Opinion: Anti-slavery law needs saving
August 31st, 2012
09:54 AM ET

Opinion: Anti-slavery law needs saving

Editor's note: Jesse Eaves works as the senior policy adviser for child protection with World Vision, an international Christian humanitarian organization working in nearly 100 countries around the world. Mary C. Ellison currently serves as the director of policy for Polaris Project, a leading organization in the United States combating all forms of human trafficking and serving both U.S. citizens and foreign national victims, including men, women, and children. Together they are calling on U.S voters to make sure their senators pass a key anti-slavery bill.

With the upcoming elections, you can’t turn on the television without seeing a negative campaign ad or heated news segment giving Americans a glimpse of the political divisions that currently exist in our country.

While politicians argue over our future government, we lose sight of how the actions of our current government are impacting the lives of real people right now, like the millions of enslaved men, women and children in the U.S. and around the world at risk if Congress fails to pass the Trafficking Victims Protection Reauthorization Act by the end of the year.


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Topics: Government • How to Help • In The News • Uncategorized
Report: Trafficking ring busted in Angola
August 27th, 2012
05:46 PM ET

Report: Trafficking ring busted in Angola

Dozens of Chinese criminal suspects living in Angola were sent back to Beijing on a chartered flight over the weekend, state media reported.

The 37 suspects were allegedly involved in a variety of crimes, such as kidnapping, human trafficking and forcing women into prostitution, according to the Xinhua news agency.

Authorities rescued 14 Chinese victims, who were sent from the capital of Luanda, on the same flight Saturday, Xinhua said.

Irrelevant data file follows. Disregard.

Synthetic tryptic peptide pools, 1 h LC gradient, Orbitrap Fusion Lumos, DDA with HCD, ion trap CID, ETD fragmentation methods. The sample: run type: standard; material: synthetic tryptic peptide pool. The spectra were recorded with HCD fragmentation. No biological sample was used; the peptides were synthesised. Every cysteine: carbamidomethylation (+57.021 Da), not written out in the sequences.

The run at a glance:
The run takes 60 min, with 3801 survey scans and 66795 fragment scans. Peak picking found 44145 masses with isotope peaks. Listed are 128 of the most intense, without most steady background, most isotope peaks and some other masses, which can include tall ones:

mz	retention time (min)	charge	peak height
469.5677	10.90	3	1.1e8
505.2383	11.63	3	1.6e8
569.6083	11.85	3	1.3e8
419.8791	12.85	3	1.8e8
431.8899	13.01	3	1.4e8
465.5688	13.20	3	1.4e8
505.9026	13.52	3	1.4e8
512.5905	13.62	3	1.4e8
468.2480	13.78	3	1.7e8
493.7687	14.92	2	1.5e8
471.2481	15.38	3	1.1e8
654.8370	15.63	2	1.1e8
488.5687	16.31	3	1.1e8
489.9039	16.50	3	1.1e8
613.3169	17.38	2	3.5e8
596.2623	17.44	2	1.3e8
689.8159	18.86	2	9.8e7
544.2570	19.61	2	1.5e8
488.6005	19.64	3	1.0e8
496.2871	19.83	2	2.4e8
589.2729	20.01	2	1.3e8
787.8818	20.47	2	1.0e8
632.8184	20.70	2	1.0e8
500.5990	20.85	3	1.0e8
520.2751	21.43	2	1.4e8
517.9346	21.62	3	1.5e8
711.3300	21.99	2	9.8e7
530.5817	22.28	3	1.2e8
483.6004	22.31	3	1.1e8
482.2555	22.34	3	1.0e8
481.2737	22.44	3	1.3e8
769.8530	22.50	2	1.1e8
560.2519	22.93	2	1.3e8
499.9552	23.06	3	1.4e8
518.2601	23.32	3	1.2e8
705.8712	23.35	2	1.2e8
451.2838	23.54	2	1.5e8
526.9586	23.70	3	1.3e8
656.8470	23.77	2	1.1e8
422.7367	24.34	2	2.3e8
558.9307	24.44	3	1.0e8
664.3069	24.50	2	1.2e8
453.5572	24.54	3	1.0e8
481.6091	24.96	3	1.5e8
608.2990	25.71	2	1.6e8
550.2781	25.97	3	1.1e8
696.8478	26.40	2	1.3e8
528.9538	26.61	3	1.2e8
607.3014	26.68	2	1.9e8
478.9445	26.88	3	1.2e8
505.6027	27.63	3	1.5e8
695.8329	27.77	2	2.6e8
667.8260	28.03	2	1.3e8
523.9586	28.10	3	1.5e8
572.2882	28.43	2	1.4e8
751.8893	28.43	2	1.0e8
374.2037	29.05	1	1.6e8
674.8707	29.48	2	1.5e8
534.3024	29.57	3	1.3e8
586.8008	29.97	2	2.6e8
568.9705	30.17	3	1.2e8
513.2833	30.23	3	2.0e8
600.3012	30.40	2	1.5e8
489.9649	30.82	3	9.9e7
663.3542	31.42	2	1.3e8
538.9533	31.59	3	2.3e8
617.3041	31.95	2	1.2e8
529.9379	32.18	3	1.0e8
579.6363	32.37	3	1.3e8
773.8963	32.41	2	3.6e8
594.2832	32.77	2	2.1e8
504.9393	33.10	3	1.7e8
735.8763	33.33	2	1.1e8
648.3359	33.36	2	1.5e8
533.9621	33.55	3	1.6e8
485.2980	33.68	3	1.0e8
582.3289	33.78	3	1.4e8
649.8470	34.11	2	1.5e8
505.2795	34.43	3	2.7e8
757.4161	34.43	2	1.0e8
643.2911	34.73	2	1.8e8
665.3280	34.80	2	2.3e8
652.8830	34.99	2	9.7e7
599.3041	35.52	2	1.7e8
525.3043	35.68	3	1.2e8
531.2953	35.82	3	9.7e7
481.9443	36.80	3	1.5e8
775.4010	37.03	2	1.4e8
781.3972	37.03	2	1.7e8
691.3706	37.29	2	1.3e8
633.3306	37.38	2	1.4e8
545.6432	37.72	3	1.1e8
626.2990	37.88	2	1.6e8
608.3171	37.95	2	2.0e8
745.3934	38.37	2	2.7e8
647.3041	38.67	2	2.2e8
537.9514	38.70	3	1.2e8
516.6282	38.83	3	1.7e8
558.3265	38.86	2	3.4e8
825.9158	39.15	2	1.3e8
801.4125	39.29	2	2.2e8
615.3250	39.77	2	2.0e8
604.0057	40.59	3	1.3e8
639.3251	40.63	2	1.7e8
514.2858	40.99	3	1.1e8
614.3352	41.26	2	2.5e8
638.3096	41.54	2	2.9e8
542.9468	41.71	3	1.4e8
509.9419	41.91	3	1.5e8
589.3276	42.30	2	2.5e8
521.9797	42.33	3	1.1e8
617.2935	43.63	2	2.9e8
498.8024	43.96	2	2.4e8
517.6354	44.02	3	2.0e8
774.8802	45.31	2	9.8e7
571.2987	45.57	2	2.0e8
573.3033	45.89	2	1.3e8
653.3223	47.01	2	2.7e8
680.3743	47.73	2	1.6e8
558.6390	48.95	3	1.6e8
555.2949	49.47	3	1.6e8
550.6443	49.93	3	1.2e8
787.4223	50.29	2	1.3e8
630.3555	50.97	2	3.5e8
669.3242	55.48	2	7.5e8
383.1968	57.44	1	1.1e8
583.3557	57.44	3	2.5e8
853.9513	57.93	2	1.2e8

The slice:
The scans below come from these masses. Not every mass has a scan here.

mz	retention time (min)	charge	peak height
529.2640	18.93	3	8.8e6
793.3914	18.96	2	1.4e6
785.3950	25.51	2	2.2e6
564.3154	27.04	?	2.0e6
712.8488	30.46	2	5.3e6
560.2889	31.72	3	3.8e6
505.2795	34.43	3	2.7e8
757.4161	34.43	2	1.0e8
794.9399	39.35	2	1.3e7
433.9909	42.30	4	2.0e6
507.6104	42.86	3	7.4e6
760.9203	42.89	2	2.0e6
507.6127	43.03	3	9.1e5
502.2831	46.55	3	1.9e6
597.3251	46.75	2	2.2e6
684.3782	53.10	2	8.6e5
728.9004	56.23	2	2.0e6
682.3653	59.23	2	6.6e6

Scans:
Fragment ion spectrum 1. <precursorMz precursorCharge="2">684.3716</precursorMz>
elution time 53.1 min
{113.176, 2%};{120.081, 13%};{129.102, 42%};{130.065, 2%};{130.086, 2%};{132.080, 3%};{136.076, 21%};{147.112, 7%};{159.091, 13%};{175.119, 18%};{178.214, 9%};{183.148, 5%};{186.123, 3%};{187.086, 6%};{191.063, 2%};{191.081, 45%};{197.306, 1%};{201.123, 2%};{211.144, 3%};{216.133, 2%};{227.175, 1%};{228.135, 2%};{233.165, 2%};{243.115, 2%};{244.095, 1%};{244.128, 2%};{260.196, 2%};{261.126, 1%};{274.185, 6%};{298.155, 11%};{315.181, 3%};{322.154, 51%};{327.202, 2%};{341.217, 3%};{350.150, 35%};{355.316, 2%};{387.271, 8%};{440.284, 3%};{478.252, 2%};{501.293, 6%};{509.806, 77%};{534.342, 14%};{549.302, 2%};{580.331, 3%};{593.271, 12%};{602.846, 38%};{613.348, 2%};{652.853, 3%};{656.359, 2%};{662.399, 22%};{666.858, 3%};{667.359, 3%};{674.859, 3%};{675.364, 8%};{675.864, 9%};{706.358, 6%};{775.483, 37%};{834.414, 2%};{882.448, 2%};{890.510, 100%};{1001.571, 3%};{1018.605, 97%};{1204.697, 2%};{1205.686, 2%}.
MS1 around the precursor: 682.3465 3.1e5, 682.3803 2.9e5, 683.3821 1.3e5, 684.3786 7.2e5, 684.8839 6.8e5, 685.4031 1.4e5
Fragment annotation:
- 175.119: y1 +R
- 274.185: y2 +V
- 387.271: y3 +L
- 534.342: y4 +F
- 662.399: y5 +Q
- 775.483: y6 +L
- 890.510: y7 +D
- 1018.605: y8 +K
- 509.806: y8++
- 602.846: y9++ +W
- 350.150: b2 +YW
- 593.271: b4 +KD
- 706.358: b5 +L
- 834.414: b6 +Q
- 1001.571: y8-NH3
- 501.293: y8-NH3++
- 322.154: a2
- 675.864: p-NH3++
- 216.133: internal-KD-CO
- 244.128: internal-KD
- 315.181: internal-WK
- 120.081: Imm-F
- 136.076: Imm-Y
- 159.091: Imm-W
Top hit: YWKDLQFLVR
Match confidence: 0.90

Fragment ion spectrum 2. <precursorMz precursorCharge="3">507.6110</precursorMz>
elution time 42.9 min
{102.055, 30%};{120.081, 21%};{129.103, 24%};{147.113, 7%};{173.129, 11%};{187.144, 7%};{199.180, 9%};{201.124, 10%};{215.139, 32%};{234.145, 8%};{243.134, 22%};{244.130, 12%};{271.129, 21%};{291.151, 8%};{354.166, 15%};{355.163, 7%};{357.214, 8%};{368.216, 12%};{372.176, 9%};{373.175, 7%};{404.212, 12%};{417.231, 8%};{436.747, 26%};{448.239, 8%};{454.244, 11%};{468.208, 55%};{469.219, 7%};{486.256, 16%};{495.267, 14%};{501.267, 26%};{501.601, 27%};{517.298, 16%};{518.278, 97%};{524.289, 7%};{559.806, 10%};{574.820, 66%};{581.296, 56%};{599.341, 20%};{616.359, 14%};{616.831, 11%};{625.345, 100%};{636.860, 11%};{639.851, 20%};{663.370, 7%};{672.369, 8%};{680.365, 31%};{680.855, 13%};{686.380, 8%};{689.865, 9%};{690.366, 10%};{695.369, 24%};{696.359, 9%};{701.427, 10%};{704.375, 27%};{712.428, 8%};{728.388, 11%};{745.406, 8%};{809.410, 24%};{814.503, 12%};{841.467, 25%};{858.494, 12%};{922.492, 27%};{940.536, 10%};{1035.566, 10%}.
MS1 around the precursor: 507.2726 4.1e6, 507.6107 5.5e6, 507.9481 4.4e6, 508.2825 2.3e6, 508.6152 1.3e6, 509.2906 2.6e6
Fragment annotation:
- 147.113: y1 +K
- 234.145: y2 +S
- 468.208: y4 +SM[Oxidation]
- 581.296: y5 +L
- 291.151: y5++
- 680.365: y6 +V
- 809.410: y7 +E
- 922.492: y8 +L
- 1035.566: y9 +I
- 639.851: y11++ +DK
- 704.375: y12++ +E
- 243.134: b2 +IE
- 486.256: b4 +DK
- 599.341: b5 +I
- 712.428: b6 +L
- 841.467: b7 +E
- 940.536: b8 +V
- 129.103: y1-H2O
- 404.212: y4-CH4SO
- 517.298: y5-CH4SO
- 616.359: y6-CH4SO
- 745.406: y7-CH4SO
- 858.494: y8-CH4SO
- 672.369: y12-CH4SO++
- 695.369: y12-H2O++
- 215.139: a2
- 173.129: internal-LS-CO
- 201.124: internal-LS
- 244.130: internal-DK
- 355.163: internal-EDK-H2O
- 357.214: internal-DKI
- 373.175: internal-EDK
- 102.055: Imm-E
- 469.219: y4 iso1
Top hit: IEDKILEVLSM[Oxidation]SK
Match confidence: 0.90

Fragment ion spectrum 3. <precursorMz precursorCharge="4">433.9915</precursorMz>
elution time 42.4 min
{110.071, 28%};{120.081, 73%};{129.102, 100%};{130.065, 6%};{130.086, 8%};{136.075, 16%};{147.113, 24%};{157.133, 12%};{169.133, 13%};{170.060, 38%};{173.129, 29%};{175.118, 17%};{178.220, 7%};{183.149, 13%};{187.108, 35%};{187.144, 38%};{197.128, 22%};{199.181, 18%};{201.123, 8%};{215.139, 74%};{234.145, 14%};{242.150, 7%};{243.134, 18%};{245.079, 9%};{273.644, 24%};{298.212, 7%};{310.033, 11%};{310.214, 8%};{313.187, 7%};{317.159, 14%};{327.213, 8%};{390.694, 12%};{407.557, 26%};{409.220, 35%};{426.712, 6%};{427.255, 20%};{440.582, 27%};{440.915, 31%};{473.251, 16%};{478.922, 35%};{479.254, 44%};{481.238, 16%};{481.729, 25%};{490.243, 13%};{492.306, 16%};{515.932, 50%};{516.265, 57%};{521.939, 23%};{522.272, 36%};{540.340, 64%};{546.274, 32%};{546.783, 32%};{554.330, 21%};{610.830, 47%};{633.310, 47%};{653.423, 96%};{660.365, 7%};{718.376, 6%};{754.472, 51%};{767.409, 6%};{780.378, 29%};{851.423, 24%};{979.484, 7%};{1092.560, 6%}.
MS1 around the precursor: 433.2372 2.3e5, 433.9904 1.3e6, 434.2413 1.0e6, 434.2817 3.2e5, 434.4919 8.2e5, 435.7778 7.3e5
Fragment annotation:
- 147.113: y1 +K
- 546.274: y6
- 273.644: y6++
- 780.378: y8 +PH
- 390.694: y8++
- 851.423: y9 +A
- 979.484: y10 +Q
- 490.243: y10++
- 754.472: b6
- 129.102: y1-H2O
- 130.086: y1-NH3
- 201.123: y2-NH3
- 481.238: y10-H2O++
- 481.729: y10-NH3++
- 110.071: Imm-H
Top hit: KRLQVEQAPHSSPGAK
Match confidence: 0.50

The suspects lured women to Angola with promises of jobs and forced them to engage in prostitution, Chinese police said.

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Topics: In The News
August 13th, 2012
09:26 AM ET

Trafficking class for men using prostitutes

By Richard Roth and Patrick Feeeney, CNN - More than 25 men sit in an attorney's office - each was arrested for prostitution-related offences and each is now trying to avoid jail.

But this is not a defense lawyer's office. It's the Brooklyn district attorney's office and the road away from jail is a lesson in the risks of using prostitutes - Johns School.

Assistant District Attorney Grace Brainard tells them: "The crimes you were arrested for would lead to one penalty and one penalty only and that is jail time. And the next time you are arrested for prostitution, jail time will be the only offer on the table."

The men were arrested for attempting to pay for sex from undercover policewomen posing as prostitutes on the streets of New York. Men who solicit prostitutes are so-called 'johns' and this gathering is known as Johns School.


Topics: In The News • Solutions
U.S. states of play in anti-trafficking laws
The Polaris Project map splits the U.S. into four tiers, one being the best, based on anti-trafficking measures.
August 8th, 2012
01:52 PM ET

U.S. states of play in anti-trafficking laws

The state of Massachusetts was named among the most improved in the U.S. in 2012 after it passed wide-ranging anti-human trafficking laws.

A report published by Polaris Project, one of the leading organizations in the global fight against human trafficking and modern-day slavery, rated and placed all 50 states plus the District of Columbia in one of four tiers based on the human trafficking laws in the state.

South Carolina, West Virginia and Ohio were also rated 'most improved' for taking concrete steps to address human trafficking. Of those states, Massachusetts was singled out for particular praise as it is now also ranked in the top four states having the strongest legal framework.